“Cloud scaling” is all the rage this week at the Interop conference in Las Vegas. Those who build and sell networking equipment and solutions are determined to focus their networking technology around the rise of the cloud.
The idea is that cloud computing will increase the need for higher performing, secure, and resilient networking infrastructure. As I walked around the expo floor, the common theme was to refresh your networking technology around the use of public and private clouds.
Last week, three major vendors — HP, Arista Networks, and Brocade — took their platforms beyond the data center by adding server access density and software programmability. These are features needed for cloud computing, according to these network technology providers.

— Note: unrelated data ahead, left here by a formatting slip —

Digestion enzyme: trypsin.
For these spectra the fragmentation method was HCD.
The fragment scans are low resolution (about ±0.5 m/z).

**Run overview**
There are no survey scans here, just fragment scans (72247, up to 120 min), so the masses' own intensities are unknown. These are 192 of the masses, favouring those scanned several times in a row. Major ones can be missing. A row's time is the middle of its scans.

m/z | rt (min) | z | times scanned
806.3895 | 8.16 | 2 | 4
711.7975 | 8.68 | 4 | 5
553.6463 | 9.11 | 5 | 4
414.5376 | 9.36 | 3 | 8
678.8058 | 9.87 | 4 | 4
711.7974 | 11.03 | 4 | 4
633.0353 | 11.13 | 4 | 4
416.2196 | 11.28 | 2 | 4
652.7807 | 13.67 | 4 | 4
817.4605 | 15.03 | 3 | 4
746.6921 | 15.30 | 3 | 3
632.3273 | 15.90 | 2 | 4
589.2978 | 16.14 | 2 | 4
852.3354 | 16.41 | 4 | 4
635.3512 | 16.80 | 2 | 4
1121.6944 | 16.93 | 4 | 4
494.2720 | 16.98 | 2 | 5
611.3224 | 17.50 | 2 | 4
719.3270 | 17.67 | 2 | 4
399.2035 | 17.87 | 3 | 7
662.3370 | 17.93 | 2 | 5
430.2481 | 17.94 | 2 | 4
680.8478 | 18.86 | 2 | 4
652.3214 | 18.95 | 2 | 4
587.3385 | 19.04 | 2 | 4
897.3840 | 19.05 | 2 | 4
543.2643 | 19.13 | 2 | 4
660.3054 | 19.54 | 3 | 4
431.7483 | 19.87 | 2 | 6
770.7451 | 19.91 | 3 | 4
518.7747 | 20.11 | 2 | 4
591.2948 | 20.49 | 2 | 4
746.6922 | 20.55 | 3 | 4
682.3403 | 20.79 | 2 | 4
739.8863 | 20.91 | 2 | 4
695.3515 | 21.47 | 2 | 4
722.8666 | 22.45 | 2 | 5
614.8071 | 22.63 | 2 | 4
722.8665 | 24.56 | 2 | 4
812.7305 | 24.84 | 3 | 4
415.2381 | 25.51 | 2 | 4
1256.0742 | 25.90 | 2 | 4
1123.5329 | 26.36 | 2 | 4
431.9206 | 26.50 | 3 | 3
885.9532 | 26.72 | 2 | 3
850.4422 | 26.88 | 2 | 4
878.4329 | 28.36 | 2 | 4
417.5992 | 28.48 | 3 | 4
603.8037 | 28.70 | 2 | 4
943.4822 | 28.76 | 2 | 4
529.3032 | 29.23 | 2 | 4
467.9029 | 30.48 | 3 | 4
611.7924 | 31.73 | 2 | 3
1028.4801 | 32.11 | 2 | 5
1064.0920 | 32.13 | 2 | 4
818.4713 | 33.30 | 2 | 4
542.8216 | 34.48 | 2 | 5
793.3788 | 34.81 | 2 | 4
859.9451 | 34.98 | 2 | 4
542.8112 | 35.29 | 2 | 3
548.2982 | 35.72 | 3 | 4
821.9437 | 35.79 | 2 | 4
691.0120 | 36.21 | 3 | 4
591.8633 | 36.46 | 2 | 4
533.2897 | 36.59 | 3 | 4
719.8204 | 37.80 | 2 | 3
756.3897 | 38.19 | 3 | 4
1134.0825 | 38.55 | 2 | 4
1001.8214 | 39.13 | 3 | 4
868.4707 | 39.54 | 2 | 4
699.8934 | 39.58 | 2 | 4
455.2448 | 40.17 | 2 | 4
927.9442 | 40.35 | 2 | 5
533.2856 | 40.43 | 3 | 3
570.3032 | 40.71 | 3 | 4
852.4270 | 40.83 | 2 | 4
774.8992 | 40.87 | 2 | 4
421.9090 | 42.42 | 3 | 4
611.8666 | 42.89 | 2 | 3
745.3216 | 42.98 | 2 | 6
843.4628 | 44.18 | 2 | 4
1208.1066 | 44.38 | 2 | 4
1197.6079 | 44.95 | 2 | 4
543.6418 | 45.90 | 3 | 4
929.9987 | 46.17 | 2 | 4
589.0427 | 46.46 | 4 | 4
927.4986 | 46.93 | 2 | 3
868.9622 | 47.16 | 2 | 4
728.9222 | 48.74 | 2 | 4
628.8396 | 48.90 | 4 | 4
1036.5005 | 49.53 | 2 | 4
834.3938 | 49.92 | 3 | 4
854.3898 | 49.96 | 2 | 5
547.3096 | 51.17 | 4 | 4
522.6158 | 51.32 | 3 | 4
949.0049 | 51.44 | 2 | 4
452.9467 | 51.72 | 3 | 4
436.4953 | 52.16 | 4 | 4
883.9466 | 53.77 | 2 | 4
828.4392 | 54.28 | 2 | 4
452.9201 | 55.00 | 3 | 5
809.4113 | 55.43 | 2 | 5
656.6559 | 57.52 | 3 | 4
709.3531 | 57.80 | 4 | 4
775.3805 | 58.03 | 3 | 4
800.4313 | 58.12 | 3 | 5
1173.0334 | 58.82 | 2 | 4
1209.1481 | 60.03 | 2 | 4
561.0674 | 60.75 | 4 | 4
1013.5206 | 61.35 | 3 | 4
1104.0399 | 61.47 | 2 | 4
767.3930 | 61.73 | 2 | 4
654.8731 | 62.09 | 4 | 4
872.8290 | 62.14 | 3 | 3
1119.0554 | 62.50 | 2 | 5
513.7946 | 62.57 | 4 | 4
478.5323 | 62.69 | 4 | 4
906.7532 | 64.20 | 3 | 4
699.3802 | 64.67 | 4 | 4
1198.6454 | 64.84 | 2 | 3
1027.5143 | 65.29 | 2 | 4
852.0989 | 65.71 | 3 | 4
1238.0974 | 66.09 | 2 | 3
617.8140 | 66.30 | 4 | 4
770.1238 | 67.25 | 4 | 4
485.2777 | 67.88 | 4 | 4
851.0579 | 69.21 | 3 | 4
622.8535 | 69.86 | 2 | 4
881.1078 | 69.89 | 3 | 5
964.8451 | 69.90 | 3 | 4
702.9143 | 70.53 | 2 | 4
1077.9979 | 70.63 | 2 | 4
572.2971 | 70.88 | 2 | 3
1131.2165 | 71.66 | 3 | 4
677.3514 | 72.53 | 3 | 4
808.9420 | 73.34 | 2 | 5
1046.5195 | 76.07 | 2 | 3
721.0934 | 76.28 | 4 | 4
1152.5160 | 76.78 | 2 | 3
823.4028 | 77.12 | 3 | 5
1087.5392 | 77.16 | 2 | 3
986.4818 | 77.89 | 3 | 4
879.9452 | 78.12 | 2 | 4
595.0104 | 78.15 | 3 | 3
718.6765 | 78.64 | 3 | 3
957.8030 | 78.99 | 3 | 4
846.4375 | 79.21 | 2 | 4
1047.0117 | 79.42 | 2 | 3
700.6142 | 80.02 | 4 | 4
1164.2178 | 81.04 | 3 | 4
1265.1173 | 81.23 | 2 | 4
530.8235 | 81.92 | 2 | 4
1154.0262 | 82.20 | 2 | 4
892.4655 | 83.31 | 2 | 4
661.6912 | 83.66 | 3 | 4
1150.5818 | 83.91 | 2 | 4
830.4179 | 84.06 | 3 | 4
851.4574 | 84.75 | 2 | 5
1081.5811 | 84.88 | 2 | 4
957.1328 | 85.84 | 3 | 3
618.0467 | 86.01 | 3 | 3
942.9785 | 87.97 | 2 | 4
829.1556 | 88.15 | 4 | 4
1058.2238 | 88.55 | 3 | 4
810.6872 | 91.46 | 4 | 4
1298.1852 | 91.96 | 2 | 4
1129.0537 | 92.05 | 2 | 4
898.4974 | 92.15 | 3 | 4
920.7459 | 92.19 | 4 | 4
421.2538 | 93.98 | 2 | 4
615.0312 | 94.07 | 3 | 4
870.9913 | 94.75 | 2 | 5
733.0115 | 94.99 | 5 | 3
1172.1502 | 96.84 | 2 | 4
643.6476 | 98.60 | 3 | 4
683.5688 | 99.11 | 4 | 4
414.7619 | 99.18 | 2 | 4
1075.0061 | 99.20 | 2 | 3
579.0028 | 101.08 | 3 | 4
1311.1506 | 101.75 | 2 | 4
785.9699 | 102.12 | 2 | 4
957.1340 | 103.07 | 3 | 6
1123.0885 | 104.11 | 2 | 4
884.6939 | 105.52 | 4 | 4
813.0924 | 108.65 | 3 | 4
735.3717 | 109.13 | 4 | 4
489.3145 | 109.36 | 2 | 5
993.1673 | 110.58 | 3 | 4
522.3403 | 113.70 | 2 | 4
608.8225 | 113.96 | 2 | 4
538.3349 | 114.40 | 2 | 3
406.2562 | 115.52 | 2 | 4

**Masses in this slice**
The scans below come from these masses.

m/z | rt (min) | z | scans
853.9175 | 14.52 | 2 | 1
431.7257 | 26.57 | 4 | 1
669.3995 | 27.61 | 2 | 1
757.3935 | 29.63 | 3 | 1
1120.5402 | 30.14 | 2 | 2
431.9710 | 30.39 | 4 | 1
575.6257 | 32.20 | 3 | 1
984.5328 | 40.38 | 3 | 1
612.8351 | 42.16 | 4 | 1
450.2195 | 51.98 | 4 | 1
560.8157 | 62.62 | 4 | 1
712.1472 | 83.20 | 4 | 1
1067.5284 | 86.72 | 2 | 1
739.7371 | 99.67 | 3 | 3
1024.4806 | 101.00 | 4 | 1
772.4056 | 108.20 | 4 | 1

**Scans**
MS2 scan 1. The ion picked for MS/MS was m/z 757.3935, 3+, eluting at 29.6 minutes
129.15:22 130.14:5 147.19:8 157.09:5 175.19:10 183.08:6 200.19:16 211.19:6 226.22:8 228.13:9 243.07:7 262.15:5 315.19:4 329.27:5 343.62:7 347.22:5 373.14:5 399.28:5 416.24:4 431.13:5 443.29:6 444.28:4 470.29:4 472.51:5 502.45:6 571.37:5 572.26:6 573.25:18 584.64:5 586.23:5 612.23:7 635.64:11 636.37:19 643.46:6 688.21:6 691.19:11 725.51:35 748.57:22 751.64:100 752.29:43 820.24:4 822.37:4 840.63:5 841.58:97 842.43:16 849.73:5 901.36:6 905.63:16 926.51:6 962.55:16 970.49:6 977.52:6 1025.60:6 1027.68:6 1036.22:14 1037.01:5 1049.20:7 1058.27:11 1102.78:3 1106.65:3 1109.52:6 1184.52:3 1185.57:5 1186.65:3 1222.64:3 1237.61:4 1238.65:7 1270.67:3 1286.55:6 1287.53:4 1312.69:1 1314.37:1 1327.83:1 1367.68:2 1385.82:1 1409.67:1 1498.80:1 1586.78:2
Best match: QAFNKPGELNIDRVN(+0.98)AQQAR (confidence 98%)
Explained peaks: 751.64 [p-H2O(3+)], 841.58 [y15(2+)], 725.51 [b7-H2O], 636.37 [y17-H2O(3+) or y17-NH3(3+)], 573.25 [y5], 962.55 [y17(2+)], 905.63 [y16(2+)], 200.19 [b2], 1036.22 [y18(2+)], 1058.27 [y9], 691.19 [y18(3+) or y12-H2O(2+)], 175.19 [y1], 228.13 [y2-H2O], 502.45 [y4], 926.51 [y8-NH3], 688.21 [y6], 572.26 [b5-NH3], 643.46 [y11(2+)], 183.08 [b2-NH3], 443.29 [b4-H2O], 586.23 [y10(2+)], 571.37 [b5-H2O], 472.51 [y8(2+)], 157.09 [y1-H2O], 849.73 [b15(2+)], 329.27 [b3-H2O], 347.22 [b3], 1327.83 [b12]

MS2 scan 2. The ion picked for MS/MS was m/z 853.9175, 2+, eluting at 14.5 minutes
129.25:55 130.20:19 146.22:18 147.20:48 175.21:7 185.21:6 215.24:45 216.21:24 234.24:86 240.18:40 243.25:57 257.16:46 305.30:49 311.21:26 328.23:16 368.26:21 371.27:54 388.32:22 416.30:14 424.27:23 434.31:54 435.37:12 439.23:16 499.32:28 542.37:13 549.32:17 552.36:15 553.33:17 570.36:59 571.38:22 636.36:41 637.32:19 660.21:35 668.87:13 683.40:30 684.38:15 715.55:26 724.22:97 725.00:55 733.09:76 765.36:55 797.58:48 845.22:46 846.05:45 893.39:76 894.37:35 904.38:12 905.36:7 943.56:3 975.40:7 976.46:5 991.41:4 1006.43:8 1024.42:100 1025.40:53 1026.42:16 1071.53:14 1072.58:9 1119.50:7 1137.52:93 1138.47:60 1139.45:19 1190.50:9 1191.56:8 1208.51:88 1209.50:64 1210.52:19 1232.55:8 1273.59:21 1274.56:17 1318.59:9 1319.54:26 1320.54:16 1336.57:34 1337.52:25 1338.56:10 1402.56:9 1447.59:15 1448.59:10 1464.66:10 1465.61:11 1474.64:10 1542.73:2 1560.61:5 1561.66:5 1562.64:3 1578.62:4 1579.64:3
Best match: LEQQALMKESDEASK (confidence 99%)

The aforementioned companies released new switches, modules, and software, including software-defined networking (SDN) tools. This technology is designed to scale their platforms and fabric architectures to huge amounts of 10G-attached servers.
The new SDN tools exist now to automate provisioning and management of those large-scale cloud environments. This includes quickly rising cloud-computing standards and interfaces such as OpenStack-based private and public cloud distributions, or the AWS public cloud.
The trouble comes in when defining the core value of network upgrades, including the move to SDNs and the value it actually brings to enterprises that are moving to the cloud. In many respects, there is no significant value. This simply becomes a way to position network technology rather than solve a true problem.